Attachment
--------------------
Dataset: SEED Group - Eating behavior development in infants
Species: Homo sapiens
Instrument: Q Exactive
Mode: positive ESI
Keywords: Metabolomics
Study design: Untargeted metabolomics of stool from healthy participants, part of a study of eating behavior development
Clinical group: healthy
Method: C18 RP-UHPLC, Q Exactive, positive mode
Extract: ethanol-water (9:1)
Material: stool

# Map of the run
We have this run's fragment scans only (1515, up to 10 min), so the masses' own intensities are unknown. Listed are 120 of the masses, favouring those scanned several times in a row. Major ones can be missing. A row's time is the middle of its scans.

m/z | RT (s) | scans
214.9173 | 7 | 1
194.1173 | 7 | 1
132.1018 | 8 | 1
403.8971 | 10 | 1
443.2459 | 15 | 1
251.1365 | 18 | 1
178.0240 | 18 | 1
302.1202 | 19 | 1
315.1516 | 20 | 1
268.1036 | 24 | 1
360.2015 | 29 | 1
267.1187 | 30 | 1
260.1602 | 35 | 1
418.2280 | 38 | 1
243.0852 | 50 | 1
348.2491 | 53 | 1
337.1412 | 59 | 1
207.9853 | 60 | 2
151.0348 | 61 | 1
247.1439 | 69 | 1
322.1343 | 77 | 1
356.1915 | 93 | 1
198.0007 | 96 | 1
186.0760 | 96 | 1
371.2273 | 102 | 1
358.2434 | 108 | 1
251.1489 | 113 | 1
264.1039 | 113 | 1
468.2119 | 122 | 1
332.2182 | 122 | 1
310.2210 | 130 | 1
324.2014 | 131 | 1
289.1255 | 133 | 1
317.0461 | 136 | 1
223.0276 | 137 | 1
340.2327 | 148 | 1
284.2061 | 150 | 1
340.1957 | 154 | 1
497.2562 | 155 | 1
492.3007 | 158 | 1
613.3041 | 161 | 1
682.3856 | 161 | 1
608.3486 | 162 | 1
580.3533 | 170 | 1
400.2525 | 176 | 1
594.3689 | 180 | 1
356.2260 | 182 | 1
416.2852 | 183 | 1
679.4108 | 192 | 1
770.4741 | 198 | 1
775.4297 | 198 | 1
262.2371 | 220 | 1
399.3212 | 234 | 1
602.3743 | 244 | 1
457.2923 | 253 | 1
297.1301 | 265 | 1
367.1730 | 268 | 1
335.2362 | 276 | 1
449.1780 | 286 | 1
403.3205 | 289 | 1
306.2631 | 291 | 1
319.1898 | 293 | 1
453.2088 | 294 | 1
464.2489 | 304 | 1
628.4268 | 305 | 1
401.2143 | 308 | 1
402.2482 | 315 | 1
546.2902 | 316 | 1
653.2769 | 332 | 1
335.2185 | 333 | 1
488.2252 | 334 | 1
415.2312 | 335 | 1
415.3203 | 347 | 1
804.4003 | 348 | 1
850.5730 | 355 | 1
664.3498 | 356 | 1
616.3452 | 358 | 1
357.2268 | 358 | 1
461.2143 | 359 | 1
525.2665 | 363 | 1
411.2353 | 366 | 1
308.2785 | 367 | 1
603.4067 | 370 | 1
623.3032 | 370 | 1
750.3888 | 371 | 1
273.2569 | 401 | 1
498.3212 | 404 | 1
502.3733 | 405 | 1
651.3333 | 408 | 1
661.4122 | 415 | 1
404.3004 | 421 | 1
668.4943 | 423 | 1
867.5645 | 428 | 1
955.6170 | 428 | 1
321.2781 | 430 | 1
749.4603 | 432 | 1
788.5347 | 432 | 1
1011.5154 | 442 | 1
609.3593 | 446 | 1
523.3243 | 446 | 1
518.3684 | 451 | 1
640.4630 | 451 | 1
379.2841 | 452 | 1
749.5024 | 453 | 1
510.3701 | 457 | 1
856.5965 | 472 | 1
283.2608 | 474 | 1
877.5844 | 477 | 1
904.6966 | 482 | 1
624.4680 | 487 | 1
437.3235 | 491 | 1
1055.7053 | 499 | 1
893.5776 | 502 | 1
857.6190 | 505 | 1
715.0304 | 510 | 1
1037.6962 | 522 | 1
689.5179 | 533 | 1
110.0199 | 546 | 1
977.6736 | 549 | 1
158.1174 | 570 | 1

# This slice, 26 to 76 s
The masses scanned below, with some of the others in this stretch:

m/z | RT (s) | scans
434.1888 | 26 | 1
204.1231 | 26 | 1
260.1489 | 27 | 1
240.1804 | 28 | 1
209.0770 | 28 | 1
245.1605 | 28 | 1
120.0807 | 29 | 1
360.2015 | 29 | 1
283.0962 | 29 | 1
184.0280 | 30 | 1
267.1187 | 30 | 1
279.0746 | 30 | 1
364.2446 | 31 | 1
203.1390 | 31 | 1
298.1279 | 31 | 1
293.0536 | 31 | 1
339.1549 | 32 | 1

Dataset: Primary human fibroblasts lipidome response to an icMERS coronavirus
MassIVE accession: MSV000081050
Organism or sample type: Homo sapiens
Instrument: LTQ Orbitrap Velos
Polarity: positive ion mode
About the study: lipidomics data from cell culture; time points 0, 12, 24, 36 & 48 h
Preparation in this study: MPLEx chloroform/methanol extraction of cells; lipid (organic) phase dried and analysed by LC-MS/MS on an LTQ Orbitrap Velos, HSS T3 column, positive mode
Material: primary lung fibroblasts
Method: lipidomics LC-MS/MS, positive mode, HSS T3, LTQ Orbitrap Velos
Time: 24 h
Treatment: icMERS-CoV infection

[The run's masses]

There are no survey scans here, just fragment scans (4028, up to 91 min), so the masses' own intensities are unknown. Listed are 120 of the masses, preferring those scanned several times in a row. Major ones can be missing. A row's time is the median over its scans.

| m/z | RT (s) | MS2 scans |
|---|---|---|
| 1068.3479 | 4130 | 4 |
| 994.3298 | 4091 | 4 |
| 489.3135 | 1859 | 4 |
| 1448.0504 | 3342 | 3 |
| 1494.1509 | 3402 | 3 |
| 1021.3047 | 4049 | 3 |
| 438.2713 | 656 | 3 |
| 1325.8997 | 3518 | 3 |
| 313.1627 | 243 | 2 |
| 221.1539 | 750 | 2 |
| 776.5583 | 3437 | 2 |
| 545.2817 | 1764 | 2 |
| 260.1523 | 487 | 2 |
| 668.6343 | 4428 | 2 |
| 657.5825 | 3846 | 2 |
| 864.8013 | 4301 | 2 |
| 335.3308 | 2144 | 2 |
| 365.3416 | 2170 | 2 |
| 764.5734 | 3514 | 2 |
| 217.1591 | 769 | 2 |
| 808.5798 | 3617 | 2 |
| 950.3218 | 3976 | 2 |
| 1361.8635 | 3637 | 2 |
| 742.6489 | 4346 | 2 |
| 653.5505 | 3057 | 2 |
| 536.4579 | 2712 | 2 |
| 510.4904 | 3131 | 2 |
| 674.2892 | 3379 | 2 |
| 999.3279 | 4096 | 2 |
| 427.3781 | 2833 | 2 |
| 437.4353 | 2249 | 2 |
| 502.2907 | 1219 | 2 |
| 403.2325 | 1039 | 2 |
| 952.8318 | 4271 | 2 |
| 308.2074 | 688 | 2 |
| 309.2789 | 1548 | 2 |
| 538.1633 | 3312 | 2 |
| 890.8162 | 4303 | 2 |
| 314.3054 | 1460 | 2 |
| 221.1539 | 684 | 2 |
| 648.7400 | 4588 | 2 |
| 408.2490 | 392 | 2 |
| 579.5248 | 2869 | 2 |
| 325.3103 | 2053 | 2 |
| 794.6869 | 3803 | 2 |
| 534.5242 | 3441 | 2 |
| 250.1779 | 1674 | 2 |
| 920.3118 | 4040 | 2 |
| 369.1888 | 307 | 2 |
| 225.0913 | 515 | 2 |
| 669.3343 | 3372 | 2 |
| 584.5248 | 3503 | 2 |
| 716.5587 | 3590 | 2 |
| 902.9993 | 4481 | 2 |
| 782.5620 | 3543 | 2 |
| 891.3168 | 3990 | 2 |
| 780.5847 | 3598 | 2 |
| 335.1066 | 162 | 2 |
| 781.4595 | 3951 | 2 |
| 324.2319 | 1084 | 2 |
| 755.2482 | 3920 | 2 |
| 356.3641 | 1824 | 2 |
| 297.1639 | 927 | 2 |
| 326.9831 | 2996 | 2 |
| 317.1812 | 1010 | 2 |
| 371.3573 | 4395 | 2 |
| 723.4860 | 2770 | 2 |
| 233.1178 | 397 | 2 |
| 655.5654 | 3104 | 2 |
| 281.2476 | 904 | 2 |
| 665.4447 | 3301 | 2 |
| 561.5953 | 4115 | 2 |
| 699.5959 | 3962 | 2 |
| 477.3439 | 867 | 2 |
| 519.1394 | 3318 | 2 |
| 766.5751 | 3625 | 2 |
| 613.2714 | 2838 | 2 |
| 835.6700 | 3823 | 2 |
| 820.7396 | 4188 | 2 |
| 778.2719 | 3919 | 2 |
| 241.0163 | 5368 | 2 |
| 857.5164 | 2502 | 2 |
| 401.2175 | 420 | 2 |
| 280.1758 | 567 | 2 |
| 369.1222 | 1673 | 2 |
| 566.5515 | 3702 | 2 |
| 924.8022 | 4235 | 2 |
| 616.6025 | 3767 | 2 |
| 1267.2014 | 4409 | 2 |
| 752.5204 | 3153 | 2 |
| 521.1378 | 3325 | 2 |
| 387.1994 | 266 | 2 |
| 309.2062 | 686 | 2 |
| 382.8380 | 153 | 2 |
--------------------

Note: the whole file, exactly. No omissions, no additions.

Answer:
Dataset: SEED Group - Eating behavior development in infants
Species: Homo sapiens
Instrument: Q Exactive
Mode: positive ESI
Keywords: Metabolomics
Study design: Untargeted metabolomics of stool from healthy participants, part of a study of eating behavior development
Clinical group: healthy
Method: C18 RP-UHPLC, Q Exactive, positive mode
Extract: ethanol-water (9:1)
Material: stool

# Map of the run
We have this run's fragment scans only (1515, up to 10 min), so the masses' own intensities are unknown. Listed are 120 of the masses, favouring those scanned several times in a row. Major ones can be missing. A row's time is the middle of its scans.

m/z | RT (s) | scans
214.9173 | 7 | 1
194.1173 | 7 | 1
132.1018 | 8 | 1
403.8971 | 10 | 1
443.2459 | 15 | 1
251.1365 | 18 | 1
178.0240 | 18 | 1
302.1202 | 19 | 1
315.1516 | 20 | 1
268.1036 | 24 | 1
360.2015 | 29 | 1
267.1187 | 30 | 1
260.1602 | 35 | 1
418.2280 | 38 | 1
243.0852 | 50 | 1
348.2491 | 53 | 1
337.1412 | 59 | 1
207.9853 | 60 | 2
151.0348 | 61 | 1
247.1439 | 69 | 1
322.1343 | 77 | 1
356.1915 | 93 | 1
198.0007 | 96 | 1
186.0760 | 96 | 1
371.2273 | 102 | 1
358.2434 | 108 | 1
251.1489 | 113 | 1
264.1039 | 113 | 1
468.2119 | 122 | 1
332.2182 | 122 | 1
310.2210 | 130 | 1
324.2014 | 131 | 1
289.1255 | 133 | 1
317.0461 | 136 | 1
223.0276 | 137 | 1
340.2327 | 148 | 1
284.2061 | 150 | 1
340.1957 | 154 | 1
497.2562 | 155 | 1
492.3007 | 158 | 1
613.3041 | 161 | 1
682.3856 | 161 | 1
608.3486 | 162 | 1
580.3533 | 170 | 1
400.2525 | 176 | 1
594.3689 | 180 | 1
356.2260 | 182 | 1
416.2852 | 183 | 1
679.4108 | 192 | 1
770.4741 | 198 | 1
775.4297 | 198 | 1
262.2371 | 220 | 1
399.3212 | 234 | 1
602.3743 | 244 | 1
457.2923 | 253 | 1
297.1301 | 265 | 1
367.1730 | 268 | 1
335.2362 | 276 | 1
449.1780 | 286 | 1
403.3205 | 289 | 1
306.2631 | 291 | 1
319.1898 | 293 | 1
453.2088 | 294 | 1
464.2489 | 304 | 1
628.4268 | 305 | 1
401.2143 | 308 | 1
402.2482 | 315 | 1
546.2902 | 316 | 1
653.2769 | 332 | 1
335.2185 | 333 | 1
488.2252 | 334 | 1
415.2312 | 335 | 1
415.3203 | 347 | 1
804.4003 | 348 | 1
850.5730 | 355 | 1
664.3498 | 356 | 1
616.3452 | 358 | 1
357.2268 | 358 | 1
461.2143 | 359 | 1
525.2665 | 363 | 1
411.2353 | 366 | 1
308.2785 | 367 | 1
603.4067 | 370 | 1
623.3032 | 370 | 1
750.3888 | 371 | 1
273.2569 | 401 | 1
498.3212 | 404 | 1
502.3733 | 405 | 1
651.3333 | 408 | 1
661.4122 | 415 | 1
404.3004 | 421 | 1
668.4943 | 423 | 1
867.5645 | 428 | 1
955.6170 | 428 | 1
321.2781 | 430 | 1
749.4603 | 432 | 1
788.5347 | 432 | 1
1011.5154 | 442 | 1
609.3593 | 446 | 1
523.3243 | 446 | 1
518.3684 | 451 | 1
640.4630 | 451 | 1
379.2841 | 452 | 1
749.5024 | 453 | 1
510.3701 | 457 | 1
856.5965 | 472 | 1
283.2608 | 474 | 1
877.5844 | 477 | 1
904.6966 | 482 | 1
624.4680 | 487 | 1
437.3235 | 491 | 1
1055.7053 | 499 | 1
893.5776 | 502 | 1
857.6190 | 505 | 1
715.0304 | 510 | 1
1037.6962 | 522 | 1
689.5179 | 533 | 1
110.0199 | 546 | 1
977.6736 | 549 | 1
158.1174 | 570 | 1

# This slice, 26 to 76 s
The masses scanned below, with some of the others in this stretch:

m/z | RT (s) | scans
434.1888 | 26 | 1
204.1231 | 26 | 1
260.1489 | 27 | 1
240.1804 | 28 | 1
209.0770 | 28 | 1
245.1605 | 28 | 1
120.0807 | 29 | 1
360.2015 | 29 | 1
283.0962 | 29 | 1
184.0280 | 30 | 1
267.1187 | 30 | 1
279.0746 | 30 | 1
364.2446 | 31 | 1
203.1390 | 31 | 1
298.1279 | 31 | 1
293.0536 | 31 | 1
339.1549 | 32 | 1

Dataset: Primary human fibroblasts lipidome response to an icMERS coronavirus
MassIVE accession: MSV000081050
Organism or sample type: Homo sapiens
Instrument: LTQ Orbitrap Velos
Polarity: positive ion mode
About the study: lipidomics data from cell culture; time points 0, 12, 24, 36 & 48 h
Preparation in this study: MPLEx chloroform/methanol extraction of cells; lipid (organic) phase dried and analysed by LC-MS/MS on an LTQ Orbitrap Velos, HSS T3 column, positive mode
Material: primary lung fibroblasts
Method: lipidomics LC-MS/MS, positive mode, HSS T3, LTQ Orbitrap Velos
Time: 24 h
Treatment: icMERS-CoV infection

[The run's masses]

There are no survey scans here, just fragment scans (4028, up to 91 min), so the masses' own intensities are unknown. Listed are 120 of the masses, preferring those scanned several times in a row. Major ones can be missing. A row's time is the median over its scans.

| m/z | RT (s) | MS2 scans |
|---|---|---|
| 1068.3479 | 4130 | 4 |
| 994.3298 | 4091 | 4 |
| 489.3135 | 1859 | 4 |
| 1448.0504 | 3342 | 3 |
| 1494.1509 | 3402 | 3 |
| 1021.3047 | 4049 | 3 |
| 438.2713 | 656 | 3 |
| 1325.8997 | 3518 | 3 |
| 313.1627 | 243 | 2 |
| 221.1539 | 750 | 2 |
| 776.5583 | 3437 | 2 |
| 545.2817 | 1764 | 2 |
| 260.1523 | 487 | 2 |
| 668.6343 | 4428 | 2 |
| 657.5825 | 3846 | 2 |
| 864.8013 | 4301 | 2 |
| 335.3308 | 2144 | 2 |
| 365.3416 | 2170 | 2 |
| 764.5734 | 3514 | 2 |
| 217.1591 | 769 | 2 |
| 808.5798 | 3617 | 2 |
| 950.3218 | 3976 | 2 |
| 1361.8635 | 3637 | 2 |
| 742.6489 | 4346 | 2 |
| 653.5505 | 3057 | 2 |
| 536.4579 | 2712 | 2 |
| 510.4904 | 3131 | 2 |
| 674.2892 | 3379 | 2 |
| 999.3279 | 4096 | 2 |
| 427.3781 | 2833 | 2 |
| 437.4353 | 2249 | 2 |
| 502.2907 | 1219 | 2 |
| 403.2325 | 1039 | 2 |
| 952.8318 | 4271 | 2 |
| 308.2074 | 688 | 2 |
| 309.2789 | 1548 | 2 |
| 538.1633 | 3312 | 2 |
| 890.8162 | 4303 | 2 |
| 314.3054 | 1460 | 2 |
| 221.1539 | 684 | 2 |
| 648.7400 | 4588 | 2 |
| 408.2490 | 392 | 2 |
| 579.5248 | 2869 | 2 |
| 325.3103 | 2053 | 2 |
| 794.6869 | 3803 | 2 |
| 534.5242 | 3441 | 2 |
| 250.1779 | 1674 | 2 |
| 920.3118 | 4040 | 2 |
| 369.1888 | 307 | 2 |
| 225.0913 | 515 | 2 |
| 669.3343 | 3372 | 2 |
| 584.5248 | 3503 | 2 |
| 716.5587 | 3590 | 2 |
| 902.9993 | 4481 | 2 |
| 782.5620 | 3543 | 2 |
| 891.3168 | 3990 | 2 |
| 780.5847 | 3598 | 2 |
| 335.1066 | 162 | 2 |
| 781.4595 | 3951 | 2 |
| 324.2319 | 1084 | 2 |
| 755.2482 | 3920 | 2 |
| 356.3641 | 1824 | 2 |
| 297.1639 | 927 | 2 |
| 326.9831 | 2996 | 2 |
| 317.1812 | 1010 | 2 |
| 371.3573 | 4395 | 2 |
| 723.4860 | 2770 | 2 |
| 233.1178 | 397 | 2 |
| 655.5654 | 3104 | 2 |
| 281.2476 | 904 | 2 |
| 665.4447 | 3301 | 2 |
| 561.5953 | 4115 | 2 |
| 699.5959 | 3962 | 2 |
| 477.3439 | 867 | 2 |
| 519.1394 | 3318 | 2 |
| 766.5751 | 3625 | 2 |
| 613.2714 | 2838 | 2 |
| 835.6700 | 3823 | 2 |
| 820.7396 | 4188 | 2 |
| 778.2719 | 3919 | 2 |
| 241.0163 | 5368 | 2 |
| 857.5164 | 2502 | 2 |
| 401.2175 | 420 | 2 |
| 280.1758 | 567 | 2 |
| 369.1222 | 1673 | 2 |
| 566.5515 | 3702 | 2 |
| 924.8022 | 4235 | 2 |
| 616.6025 | 3767 | 2 |
| 1267.2014 | 4409 | 2 |
| 752.5204 | 3153 | 2 |
| 521.1378 | 3325 | 2 |
| 387.1994 | 266 | 2 |
| 309.2062 | 686 | 2 |
| 382.8380 | 153 | 2 |